Bookserk by Author

Milan Kundera (4) Jane Austen (3) Stephenie Meyer (3) Suzanne Collins (3) Bernhard Schlink (2) F. Scott Fitzgerald (2) H.G. Wells (2) Herman Hesse (2) JRR Tolkien (2) Jules Verne (2) Khaled Hosseini (2) Paulo Coelho (2) Sam Kean (2) Stieg Larsson (2) Sylvia Day (2) A.G. Howard (1) Adam Johnson (1) Alafair Burke (1) Albert Einstein (1) Alexander Soderberg (1) Alicia Hendley (1) Amanda Hocking (1) Andre Dubus III (1) Ann Patchett (1) Aravind Adiga (1) Azar Nafisi (1) Barbara Kingsolver (1) Becky Aikman (1) Camilla Lackberg (1) Carl Sagan (1) Cat Hellisen (1) Charles Webb (1) Charlotte Bronte (1) Chinua Achebe (1) Chris Prentiss (1) Chrisanna Northrup (1) Christopher S. Stewart (1) Clare Clark (1) Clive Barker (1) Coltaire Rapaille (1) Dai Sijie (1) Daniel J. Levitin (1) Daniel Kahneman (1) Daniel Pink (1) David Foster Wallace (1) David Levithan (1) David Sedaris (1) Debra Driza (1) Domenica Ruta (1) Don Miguel Ruiz (1) Douglas Adams (1) Elie Weisel (1) Emily Bronte (1) Emlyn Chand (1) Enid Shomer (1) Epictetus (1) George Orwell (1) George R.R. Martin (1) Greg Graffin (1) Gretchen Rubin (1) Harper Lee (1) Haruki Murakami (1) Herman Koch (1) JR Moehringer (1) Jane Eyre (1) Jennifer Egan (1) Jodi Meadows (1) John Eldredge (1) John Englander (1) John Kenney (1) John Steinbeck (1) John T Cacioppo (1) Joyce Carol Oates (1) Judy Blume (1) Julia Glass (1) Karen Thompson Walker (1) Karol Jackowski (1) Kate Chopin (1) Kate Walbert (1) Katherine Boo (1) Lauren DeStefano (1) Lisa See (1) Lois Lowry (1) Lou Marinoff PhD (1) Madhulika Sikka (1) Maggie Stiefvater (1) Margot Livesey (1) Marissa Meyer (1) Martha Stout (1) Mary Roach (1) Mary Shelley (1) Meg Howrey (1) Megan Abbott (1) Natalie Babbitt (1) Nujood Ali (1) Oliver Harris (1) Paulo Giordano (1) Poet Charles Swain (1) Poet Margaret E. Sangster (1) Priscille Sibley (1) Ray Bradbury (1) Rebecca Dean (1) Richard Francis (1) Robert Louis Stevenson (1) Robert M. Pirsig (1) Rudyard Kipling (1) Sarah Gruen (1) Sharon Lebell (1) Shirley MacLaine (1) Stasi Eldredge (1) Stephen Chbosky (1) Sue Kidd Monk (1) Susan Cain (1) Susanna Calahan (1) Tara Conklin (1) Tea Obreht (1) Terri Giuliano Long (1) Thrity Umrigar (1) Victoria Hislop (1) Virginia Morell (1) Voltaire (1) Zora Neale Hurston (1)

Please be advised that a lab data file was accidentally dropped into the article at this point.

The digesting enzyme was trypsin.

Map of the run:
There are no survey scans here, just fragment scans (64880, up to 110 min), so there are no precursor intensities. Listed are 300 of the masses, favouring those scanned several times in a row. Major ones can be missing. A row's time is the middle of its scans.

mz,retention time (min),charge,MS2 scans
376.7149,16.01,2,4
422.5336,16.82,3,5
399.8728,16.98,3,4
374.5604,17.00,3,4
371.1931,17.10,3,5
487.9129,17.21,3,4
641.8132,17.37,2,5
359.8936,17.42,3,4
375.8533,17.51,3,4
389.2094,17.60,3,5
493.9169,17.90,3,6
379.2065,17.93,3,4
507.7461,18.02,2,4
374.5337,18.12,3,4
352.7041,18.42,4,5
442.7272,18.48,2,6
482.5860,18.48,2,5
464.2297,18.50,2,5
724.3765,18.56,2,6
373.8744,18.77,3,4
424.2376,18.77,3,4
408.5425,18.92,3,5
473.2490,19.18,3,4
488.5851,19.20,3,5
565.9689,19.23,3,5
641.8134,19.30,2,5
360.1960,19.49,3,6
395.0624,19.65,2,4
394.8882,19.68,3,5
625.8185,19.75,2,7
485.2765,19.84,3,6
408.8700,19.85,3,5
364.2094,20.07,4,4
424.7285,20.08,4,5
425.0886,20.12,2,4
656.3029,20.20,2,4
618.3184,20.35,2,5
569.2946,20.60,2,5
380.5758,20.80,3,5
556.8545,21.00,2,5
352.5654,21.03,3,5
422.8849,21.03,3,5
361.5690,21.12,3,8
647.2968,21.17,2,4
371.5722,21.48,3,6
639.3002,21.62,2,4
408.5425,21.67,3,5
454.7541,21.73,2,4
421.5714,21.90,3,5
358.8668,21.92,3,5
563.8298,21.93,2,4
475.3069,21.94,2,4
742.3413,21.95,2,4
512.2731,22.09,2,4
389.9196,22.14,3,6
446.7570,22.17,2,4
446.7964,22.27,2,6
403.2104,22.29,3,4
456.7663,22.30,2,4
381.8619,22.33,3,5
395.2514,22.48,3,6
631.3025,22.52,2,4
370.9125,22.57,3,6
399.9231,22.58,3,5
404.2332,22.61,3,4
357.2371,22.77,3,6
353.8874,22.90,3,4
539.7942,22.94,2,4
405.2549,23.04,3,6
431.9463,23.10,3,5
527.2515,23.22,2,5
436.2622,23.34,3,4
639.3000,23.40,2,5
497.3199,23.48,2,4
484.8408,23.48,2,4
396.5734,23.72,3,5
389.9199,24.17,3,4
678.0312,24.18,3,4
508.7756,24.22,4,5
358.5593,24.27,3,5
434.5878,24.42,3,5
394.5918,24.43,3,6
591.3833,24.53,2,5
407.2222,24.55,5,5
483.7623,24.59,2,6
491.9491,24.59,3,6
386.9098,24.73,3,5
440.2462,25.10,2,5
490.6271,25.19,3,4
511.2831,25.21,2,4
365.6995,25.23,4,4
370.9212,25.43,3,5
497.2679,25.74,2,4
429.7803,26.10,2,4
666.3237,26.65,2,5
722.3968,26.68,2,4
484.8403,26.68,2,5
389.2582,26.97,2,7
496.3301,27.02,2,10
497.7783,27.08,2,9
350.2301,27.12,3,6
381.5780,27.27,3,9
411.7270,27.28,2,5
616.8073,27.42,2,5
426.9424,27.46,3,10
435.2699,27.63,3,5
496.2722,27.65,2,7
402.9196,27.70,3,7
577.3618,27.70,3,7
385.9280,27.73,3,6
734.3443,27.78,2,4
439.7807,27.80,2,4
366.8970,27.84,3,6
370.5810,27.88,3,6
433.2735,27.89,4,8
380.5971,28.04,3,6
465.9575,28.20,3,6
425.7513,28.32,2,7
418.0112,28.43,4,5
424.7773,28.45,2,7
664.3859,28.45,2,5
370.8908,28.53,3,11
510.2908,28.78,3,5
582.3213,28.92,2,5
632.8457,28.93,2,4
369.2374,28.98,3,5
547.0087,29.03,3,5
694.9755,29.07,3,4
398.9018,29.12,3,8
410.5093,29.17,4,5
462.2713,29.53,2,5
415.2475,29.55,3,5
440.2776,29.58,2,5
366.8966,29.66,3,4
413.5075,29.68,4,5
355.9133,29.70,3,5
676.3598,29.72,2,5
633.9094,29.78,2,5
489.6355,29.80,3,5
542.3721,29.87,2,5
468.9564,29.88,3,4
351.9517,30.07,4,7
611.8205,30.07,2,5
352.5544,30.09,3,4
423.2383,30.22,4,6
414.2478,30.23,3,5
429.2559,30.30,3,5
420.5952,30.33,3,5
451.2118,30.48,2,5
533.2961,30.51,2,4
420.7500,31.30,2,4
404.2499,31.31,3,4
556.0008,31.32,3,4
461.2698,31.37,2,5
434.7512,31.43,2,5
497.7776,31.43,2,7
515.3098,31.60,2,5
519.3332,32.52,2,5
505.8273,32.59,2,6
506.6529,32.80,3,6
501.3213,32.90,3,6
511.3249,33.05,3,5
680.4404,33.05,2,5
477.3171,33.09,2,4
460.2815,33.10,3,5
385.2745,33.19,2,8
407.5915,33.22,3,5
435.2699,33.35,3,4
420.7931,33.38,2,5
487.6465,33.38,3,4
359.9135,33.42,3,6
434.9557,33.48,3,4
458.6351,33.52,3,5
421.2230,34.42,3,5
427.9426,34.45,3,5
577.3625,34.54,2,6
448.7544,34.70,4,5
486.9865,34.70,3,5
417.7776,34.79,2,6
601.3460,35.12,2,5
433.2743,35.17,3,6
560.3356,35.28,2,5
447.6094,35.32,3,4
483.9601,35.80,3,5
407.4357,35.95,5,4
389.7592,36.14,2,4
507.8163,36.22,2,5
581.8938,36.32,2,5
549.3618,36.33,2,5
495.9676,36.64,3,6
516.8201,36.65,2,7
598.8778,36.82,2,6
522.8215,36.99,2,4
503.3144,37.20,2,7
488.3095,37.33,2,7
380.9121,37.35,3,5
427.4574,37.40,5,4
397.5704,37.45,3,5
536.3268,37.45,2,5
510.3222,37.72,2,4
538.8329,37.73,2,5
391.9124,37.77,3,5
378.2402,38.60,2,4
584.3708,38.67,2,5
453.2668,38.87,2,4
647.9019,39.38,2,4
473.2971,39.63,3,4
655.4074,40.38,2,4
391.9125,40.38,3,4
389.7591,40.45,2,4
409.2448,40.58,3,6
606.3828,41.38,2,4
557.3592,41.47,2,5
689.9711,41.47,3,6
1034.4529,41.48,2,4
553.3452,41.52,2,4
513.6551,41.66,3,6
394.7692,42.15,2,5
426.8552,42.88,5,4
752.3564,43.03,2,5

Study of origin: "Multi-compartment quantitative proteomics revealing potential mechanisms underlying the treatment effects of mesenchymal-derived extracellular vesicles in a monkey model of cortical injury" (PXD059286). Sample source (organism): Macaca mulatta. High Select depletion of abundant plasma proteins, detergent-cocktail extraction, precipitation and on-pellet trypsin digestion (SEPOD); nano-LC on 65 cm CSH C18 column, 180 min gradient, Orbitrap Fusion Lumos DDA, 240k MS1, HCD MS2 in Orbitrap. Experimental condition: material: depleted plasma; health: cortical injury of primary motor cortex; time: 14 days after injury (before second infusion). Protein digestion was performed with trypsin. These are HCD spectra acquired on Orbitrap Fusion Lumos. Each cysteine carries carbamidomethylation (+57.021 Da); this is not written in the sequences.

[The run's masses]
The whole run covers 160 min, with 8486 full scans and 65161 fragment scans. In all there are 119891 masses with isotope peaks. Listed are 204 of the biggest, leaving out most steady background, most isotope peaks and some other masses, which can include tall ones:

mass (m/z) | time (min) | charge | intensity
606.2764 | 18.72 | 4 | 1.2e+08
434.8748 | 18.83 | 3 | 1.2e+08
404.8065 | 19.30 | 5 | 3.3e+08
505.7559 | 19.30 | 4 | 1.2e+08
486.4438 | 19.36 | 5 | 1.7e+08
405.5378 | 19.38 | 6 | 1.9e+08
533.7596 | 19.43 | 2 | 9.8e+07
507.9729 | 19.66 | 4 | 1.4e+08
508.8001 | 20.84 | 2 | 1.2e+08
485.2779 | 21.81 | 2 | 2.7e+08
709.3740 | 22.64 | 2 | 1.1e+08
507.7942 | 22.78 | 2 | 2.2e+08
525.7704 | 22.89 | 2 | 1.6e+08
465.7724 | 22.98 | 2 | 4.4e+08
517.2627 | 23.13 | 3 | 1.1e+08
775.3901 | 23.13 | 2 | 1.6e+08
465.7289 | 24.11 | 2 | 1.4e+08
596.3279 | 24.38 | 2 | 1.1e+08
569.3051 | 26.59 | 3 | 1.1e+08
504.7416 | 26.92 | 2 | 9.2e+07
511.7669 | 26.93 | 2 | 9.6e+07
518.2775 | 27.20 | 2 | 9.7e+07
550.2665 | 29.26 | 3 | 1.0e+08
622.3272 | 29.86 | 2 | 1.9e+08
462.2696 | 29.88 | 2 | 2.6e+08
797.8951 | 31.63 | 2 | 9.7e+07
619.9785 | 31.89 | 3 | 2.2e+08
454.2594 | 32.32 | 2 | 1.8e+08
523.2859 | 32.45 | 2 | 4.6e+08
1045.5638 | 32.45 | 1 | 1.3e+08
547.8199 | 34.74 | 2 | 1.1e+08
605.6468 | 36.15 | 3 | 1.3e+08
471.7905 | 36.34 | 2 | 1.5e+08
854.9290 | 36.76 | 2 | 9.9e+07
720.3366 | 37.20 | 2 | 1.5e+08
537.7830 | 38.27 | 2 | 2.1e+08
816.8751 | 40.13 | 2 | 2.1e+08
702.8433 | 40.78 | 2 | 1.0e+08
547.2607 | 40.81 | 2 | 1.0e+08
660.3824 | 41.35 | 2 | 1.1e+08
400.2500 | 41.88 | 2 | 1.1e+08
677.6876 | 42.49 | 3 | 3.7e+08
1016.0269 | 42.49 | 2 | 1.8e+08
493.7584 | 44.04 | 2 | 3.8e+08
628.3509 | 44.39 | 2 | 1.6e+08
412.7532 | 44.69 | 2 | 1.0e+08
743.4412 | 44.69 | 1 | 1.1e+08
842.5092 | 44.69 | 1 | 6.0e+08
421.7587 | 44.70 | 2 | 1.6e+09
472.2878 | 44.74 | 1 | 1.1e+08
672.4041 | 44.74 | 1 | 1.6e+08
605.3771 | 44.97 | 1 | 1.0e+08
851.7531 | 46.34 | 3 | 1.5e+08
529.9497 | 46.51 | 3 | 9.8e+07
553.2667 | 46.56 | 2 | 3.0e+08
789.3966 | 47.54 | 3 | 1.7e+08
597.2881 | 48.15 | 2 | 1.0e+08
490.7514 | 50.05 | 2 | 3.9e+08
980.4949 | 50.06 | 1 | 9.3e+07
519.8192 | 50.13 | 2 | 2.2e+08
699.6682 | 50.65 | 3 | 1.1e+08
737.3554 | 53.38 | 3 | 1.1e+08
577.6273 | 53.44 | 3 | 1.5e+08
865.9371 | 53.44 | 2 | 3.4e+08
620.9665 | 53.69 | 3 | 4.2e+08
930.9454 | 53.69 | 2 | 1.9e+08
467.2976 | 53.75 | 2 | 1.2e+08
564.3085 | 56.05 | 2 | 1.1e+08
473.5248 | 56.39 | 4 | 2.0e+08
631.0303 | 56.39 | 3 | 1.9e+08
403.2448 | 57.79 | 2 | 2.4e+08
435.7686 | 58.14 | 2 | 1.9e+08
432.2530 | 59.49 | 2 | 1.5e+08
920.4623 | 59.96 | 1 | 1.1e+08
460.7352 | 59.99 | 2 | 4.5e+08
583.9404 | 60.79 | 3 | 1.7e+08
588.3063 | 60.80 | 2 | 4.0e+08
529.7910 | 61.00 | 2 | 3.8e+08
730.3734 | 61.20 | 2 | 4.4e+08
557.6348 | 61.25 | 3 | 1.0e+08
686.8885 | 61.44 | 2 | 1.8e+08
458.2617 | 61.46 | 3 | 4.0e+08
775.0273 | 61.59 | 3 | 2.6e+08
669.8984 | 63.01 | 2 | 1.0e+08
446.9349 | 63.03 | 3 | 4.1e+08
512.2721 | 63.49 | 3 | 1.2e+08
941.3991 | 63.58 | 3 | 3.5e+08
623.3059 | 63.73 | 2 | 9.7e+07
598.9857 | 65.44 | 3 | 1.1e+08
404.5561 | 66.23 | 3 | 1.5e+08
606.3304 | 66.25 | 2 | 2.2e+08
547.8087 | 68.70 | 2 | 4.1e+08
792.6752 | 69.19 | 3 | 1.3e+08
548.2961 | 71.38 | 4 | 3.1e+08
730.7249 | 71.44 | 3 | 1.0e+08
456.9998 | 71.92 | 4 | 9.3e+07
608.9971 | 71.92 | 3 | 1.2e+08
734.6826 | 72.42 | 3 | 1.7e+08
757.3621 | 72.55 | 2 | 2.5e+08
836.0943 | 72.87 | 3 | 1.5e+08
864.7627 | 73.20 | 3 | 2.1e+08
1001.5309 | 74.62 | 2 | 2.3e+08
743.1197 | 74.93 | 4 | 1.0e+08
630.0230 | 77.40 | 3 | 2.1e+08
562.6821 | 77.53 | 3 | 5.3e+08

Bookserk Globally

Bookserk by Publishing House

Harper Perennial Publishing (8) Random House Publishing (7) Crown Publishing (6) Little Brown and Company Publishing (6) Harper Publishing (4) Knopf Publishing (4) Scholastic Press Publishing (4) Vintage Publishing (4) W.W. Norton Company Publishing (4) Anchor Publishing (3) Atria Books Publishing (3) Free Press Publishing (3) HarperCollins Publishing (3) Penguin Books Publishing (3) Riverhead Books Publishing (3) Ballantine Books Publishing (2) Bantam Books Publishing (2) BarnesNoble Classics Publishing (2) Broadway Publishing (2) Harmony Publishing (2) Harper Paperback Publishing (2) Hyperion Publishing (2) Katherine Tegen Books Publishing (2) Simon and Schuster Publishing (2) William Morrow Publishing (2) Algonquin Books Publishing (1) Amber Allen Publishing (1) Amulet Books Publishing (1) Berkley Trade Publishing (1) Blue Crown Press Publishing (1) Createspace Publishing (1) Crown Business Publishing (1) Del Rey Publishing (1) Dover Publishing (1) Ember Publishing (1) Faber and Faber Publishing (1) Farrar Straus Giroux Publications (1) Feiwel Friends Publishing (1) Five Rivers Chapmanry Publishing (1) Gallery Books Publishing (1) Grand Central Publishing (1) HarperOne (1) Hill and Wang Publishing (1) Hogarth Publishing (1) It Books Publication (1) MJF Books Publishing (1) MTV books and Pocket Books Publishing (1) McGraw Hill Higher Education Publishing (1) Nelson Publishing (1) Pamela Dorman Books Publishing (1) Pantheon Publishing (1) Plaza Y Janes Publishing (1) Plume Publishing (1) Pocket Publishing (1) Puffin Publishing (1) Quill Publishing (1) Reagan Arthur Books Publishing (1) Science Bookshelf Publishing (1) Signet Classics Publishing (1) St. Martin's Press Publishing (1) Touchstone Publishing (1) Virago Publishing (1) Washington Square Press Publishing (1)